Martin Luther King wrote his famous "Letter from Birmingham Jail," in response to a public statement of concern and caution issued by eight religious leaders of the South. The statement "A Call For Unity", implored Dr. King and his "outsiders" to obey the law and wait for integration to naturally come out of the courts. King responded with his Letter from Birmingham Jail, voicing his disappointment in the white clergy, who should be "among our strongest allies". This was the persuasive power of King’s writing, an epitome of the art of rhetoric. His letter used the three rhetorical appeals ethos, pathos, and logos, while also utilizing the literary device of kairos in an attempt to explain his actions and change the opinions of his audience.
He sets up his argument by saying that there are specific steps to take during a nonviolent campaign. He then elaborates on what he did to accomplish these steps. He justified his actions by saying, “Nonviolent direct action seeks to create such a crisis and establish such a creative tension that a community that has constantly refused to negotiate is forced to confront the issue”(266). He also refuted how the clergymen told him his actions were untimely by stating that, “This “wait” has almost always meant “never””(267). He even discredits the clergymen even more by saying “it is easy for those who have never felt the stinging darts of segregation to say wait.” MLK’s ultimate claim is that the church is to blame for these happenings and “the judgement of God is upon the Church as never before”(276).
He turns a trite non-fiction story of robbery gone wrong into a narrative-style exposition by making his attitude towards the subject evident throughout. He does so by using descriptive details, for example, to create images of the depth of the characters in the reader 's mind. Additionally, through his clever use of words, Capote expresses his feelings of sympathy for Perry and his bitter distaste for Perry 's punishment which Dick essentially led him into. Aside from his word use, the way the author structures his sentences to transmit his attitude towards the events of Holcomb, Kansas and the people involved. He then takes this further by applying a specific structure to the whole book, including certain events out of order to support his tone throughout.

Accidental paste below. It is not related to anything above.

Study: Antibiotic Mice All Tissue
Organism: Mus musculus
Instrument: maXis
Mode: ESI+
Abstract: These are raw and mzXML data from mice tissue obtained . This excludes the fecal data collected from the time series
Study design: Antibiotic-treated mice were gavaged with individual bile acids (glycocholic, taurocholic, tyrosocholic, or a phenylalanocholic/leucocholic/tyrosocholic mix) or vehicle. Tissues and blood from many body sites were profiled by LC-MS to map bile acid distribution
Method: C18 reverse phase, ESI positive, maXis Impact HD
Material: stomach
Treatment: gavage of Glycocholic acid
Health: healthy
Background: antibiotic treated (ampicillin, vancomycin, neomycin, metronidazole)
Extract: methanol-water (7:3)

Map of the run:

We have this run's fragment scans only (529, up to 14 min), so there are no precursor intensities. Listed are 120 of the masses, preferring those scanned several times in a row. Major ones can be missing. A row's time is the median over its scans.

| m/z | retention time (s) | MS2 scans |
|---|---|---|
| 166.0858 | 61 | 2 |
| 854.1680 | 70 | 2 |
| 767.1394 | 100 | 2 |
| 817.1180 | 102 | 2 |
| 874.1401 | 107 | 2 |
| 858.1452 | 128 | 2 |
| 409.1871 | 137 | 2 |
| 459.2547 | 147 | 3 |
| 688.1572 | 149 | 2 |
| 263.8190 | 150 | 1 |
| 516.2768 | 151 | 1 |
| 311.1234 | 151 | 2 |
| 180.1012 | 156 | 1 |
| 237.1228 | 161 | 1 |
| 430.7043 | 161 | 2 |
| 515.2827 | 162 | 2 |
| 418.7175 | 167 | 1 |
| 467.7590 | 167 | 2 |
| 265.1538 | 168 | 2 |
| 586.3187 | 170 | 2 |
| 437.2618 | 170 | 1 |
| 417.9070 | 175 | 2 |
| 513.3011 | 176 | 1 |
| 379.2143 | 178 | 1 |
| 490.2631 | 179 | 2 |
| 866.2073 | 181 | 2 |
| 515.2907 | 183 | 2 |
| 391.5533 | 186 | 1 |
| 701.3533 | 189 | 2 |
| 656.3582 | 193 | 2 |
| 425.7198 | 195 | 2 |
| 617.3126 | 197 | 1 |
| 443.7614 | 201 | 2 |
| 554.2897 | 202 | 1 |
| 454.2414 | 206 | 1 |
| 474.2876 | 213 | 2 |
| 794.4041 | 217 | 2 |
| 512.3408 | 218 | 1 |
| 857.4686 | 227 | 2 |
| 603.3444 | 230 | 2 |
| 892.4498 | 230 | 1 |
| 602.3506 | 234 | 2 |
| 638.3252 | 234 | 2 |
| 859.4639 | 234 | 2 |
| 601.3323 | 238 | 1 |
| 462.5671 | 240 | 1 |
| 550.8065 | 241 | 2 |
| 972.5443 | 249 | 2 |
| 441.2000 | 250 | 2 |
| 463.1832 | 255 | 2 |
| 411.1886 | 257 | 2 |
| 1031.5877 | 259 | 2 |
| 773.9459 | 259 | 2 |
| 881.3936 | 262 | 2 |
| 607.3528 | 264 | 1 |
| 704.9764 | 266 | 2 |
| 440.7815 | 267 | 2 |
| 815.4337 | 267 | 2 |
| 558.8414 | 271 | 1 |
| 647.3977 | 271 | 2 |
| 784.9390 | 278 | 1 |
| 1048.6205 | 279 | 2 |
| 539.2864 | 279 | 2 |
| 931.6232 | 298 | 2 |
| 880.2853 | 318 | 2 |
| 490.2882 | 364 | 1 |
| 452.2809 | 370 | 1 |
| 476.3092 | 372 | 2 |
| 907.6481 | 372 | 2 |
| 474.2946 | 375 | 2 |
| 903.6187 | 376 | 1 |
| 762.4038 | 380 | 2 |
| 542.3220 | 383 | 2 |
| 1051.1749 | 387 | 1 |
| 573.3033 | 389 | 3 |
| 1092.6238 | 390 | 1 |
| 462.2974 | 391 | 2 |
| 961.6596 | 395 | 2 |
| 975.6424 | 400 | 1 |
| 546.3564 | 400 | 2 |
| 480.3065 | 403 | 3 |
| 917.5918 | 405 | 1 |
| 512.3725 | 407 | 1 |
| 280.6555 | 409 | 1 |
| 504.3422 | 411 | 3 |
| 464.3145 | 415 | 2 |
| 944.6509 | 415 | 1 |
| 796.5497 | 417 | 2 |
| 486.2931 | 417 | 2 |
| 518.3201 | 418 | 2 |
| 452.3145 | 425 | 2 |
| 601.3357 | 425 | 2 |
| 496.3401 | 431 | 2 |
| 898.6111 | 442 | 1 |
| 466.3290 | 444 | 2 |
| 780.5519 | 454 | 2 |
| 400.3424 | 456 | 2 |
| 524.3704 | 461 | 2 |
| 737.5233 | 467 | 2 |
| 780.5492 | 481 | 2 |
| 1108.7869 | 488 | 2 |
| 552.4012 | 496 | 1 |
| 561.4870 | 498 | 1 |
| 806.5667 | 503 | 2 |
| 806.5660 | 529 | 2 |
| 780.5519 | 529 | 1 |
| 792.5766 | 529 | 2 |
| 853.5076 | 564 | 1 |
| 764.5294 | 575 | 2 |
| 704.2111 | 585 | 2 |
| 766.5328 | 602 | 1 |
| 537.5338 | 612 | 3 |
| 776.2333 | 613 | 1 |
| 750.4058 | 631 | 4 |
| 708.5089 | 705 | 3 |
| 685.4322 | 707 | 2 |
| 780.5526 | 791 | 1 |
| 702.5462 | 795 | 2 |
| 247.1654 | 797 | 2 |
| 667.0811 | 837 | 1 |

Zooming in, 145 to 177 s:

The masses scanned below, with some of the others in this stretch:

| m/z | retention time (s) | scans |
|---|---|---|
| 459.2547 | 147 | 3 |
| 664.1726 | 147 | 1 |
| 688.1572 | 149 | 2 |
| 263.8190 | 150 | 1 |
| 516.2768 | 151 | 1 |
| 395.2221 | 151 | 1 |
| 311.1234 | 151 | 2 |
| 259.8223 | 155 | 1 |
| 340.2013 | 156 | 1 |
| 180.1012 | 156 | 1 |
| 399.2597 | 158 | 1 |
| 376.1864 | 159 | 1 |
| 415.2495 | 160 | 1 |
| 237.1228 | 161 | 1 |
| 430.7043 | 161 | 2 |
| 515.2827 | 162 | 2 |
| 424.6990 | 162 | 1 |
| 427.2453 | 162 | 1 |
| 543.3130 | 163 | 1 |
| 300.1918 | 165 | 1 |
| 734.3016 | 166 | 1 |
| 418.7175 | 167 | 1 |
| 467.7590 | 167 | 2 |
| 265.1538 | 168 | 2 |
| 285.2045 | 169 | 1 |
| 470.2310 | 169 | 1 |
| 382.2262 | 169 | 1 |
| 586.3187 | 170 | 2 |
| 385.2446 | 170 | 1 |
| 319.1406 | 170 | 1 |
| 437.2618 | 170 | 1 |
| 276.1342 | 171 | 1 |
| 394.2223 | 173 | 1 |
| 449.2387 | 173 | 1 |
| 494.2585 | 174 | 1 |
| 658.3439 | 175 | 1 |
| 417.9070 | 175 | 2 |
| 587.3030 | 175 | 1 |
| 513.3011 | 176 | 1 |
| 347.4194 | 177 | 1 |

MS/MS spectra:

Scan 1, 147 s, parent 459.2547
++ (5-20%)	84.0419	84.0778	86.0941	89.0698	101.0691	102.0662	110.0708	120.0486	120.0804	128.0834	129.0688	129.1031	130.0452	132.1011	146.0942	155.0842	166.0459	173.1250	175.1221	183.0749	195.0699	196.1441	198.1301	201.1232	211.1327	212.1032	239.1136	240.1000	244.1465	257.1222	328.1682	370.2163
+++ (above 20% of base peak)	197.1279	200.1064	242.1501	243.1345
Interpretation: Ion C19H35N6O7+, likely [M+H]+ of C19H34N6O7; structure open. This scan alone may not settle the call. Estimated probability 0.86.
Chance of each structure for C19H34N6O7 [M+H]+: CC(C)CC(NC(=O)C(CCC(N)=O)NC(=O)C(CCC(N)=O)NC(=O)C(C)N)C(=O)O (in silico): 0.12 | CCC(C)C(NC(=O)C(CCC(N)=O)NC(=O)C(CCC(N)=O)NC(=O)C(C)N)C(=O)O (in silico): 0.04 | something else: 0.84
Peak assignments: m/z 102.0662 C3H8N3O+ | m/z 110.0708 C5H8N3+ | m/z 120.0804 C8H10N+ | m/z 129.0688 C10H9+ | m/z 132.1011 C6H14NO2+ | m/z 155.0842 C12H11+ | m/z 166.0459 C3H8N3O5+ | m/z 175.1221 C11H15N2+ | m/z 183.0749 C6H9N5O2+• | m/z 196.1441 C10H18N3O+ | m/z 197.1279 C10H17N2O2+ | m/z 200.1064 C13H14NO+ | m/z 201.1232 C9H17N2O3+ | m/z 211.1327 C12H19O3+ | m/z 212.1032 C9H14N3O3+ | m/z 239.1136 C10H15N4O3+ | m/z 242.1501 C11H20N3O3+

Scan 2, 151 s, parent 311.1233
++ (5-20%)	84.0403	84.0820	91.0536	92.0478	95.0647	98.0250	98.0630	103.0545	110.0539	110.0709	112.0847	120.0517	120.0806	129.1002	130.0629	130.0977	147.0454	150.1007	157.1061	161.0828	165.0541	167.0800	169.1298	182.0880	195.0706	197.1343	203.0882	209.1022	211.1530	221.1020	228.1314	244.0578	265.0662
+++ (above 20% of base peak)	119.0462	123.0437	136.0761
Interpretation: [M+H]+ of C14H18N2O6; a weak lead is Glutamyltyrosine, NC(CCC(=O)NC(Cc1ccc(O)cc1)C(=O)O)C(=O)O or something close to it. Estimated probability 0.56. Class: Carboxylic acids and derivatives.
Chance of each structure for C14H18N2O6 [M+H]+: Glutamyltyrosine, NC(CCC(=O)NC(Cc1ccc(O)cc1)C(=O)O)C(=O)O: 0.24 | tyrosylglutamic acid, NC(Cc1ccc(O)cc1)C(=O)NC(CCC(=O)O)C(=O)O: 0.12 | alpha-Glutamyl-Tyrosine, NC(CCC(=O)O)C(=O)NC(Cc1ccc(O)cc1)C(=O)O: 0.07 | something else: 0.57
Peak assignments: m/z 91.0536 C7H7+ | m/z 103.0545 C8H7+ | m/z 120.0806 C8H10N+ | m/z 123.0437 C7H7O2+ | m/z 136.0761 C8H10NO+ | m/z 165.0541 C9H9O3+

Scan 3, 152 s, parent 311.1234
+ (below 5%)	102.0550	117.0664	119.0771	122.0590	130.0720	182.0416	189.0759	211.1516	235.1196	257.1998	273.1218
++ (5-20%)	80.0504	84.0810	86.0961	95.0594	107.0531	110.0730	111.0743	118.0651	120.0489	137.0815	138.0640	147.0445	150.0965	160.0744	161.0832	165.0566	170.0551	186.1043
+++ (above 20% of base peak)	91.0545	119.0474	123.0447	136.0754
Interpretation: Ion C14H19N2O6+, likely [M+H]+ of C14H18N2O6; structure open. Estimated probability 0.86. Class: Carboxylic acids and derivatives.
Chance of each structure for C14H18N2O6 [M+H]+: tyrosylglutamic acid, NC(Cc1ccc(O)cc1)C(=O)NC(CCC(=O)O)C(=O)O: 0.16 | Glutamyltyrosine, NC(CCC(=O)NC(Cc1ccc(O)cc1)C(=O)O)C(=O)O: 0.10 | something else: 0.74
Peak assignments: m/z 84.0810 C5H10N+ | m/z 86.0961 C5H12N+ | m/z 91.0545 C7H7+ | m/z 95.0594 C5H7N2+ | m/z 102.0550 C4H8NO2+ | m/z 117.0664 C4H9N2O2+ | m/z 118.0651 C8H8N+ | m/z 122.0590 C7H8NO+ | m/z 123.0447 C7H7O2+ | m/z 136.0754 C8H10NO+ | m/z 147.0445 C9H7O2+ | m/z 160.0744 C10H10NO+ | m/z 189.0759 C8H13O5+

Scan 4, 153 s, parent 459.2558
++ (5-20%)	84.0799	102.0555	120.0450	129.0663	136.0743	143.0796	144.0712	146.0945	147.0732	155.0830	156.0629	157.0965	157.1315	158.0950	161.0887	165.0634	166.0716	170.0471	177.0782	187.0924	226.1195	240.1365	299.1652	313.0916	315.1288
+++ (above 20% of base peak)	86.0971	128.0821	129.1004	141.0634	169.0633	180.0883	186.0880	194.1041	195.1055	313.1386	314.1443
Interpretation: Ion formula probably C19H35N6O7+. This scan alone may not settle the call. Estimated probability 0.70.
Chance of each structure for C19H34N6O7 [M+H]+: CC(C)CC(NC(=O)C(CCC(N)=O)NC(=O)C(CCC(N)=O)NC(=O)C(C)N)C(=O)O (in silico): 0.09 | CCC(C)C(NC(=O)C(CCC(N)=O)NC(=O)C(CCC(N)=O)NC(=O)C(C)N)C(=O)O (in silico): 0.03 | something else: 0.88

Sinners vs. Constitution “Sinners in the Hands of an Angry God” and the Iroquois Constitution are two works of art. The first of the two pieces is a dark and horrifying sermon that is intended to scare the Puritans in to being righteous. The Iroquois Constitution is a document that is full of symbolism. This document signifies the peace of five Indian nations. Repetition, description, tone, and influence are the main characteristics of both works of art.
While imprisoned, Martin Luther King Jr. wrote, ‘A letter from Birmingham Jail’ as a response to eight clergymen who published a statement that emphatically disagreed with King’s methods of protest towards racism. Dr. King’s reply is demonstrated in a writing style that could be described as ‘efficient’ as he balanced different aspects of organization of his thoughts and passion through use of rhetorical devices to achieve an effective argument. Dr. King, possibly from his pastoral background, wrote his letter in an eloquent, sermon-like matter, yet it was his use of rhetorical devices that effectively stitched his argument together and gave it an interesting flow, either by reminding the reader of his purpose in writing, or to progress through his reasons in an impactful way.
Dr. King says “anyone who lives inside the United States can never be considered outsiders” (4). He fought the issue against “injustice” because he believes every state is considered mutual. Nevertheless, King then refutes the difference upon just and unjust laws. King would concur with St. Augustine that “an unjust law is no law at all” (12). An unjust law considered to King is a law that “degrade human personality”.
In his letter he is mainly reaching out to the entire country to try and get them to put a stop to racial injustice. The way that he addressed and refuted the clergymen's letter is one of the things that made this letter most effective. Another thing that made this letter so effective, is the way that he used the appeal to emotion, or pathos, to pull the readers in and make them think about if it were them that were being discriminated against. Martin Luther King Jr. is very successful in explaining how injustice anywhere is a threat to justice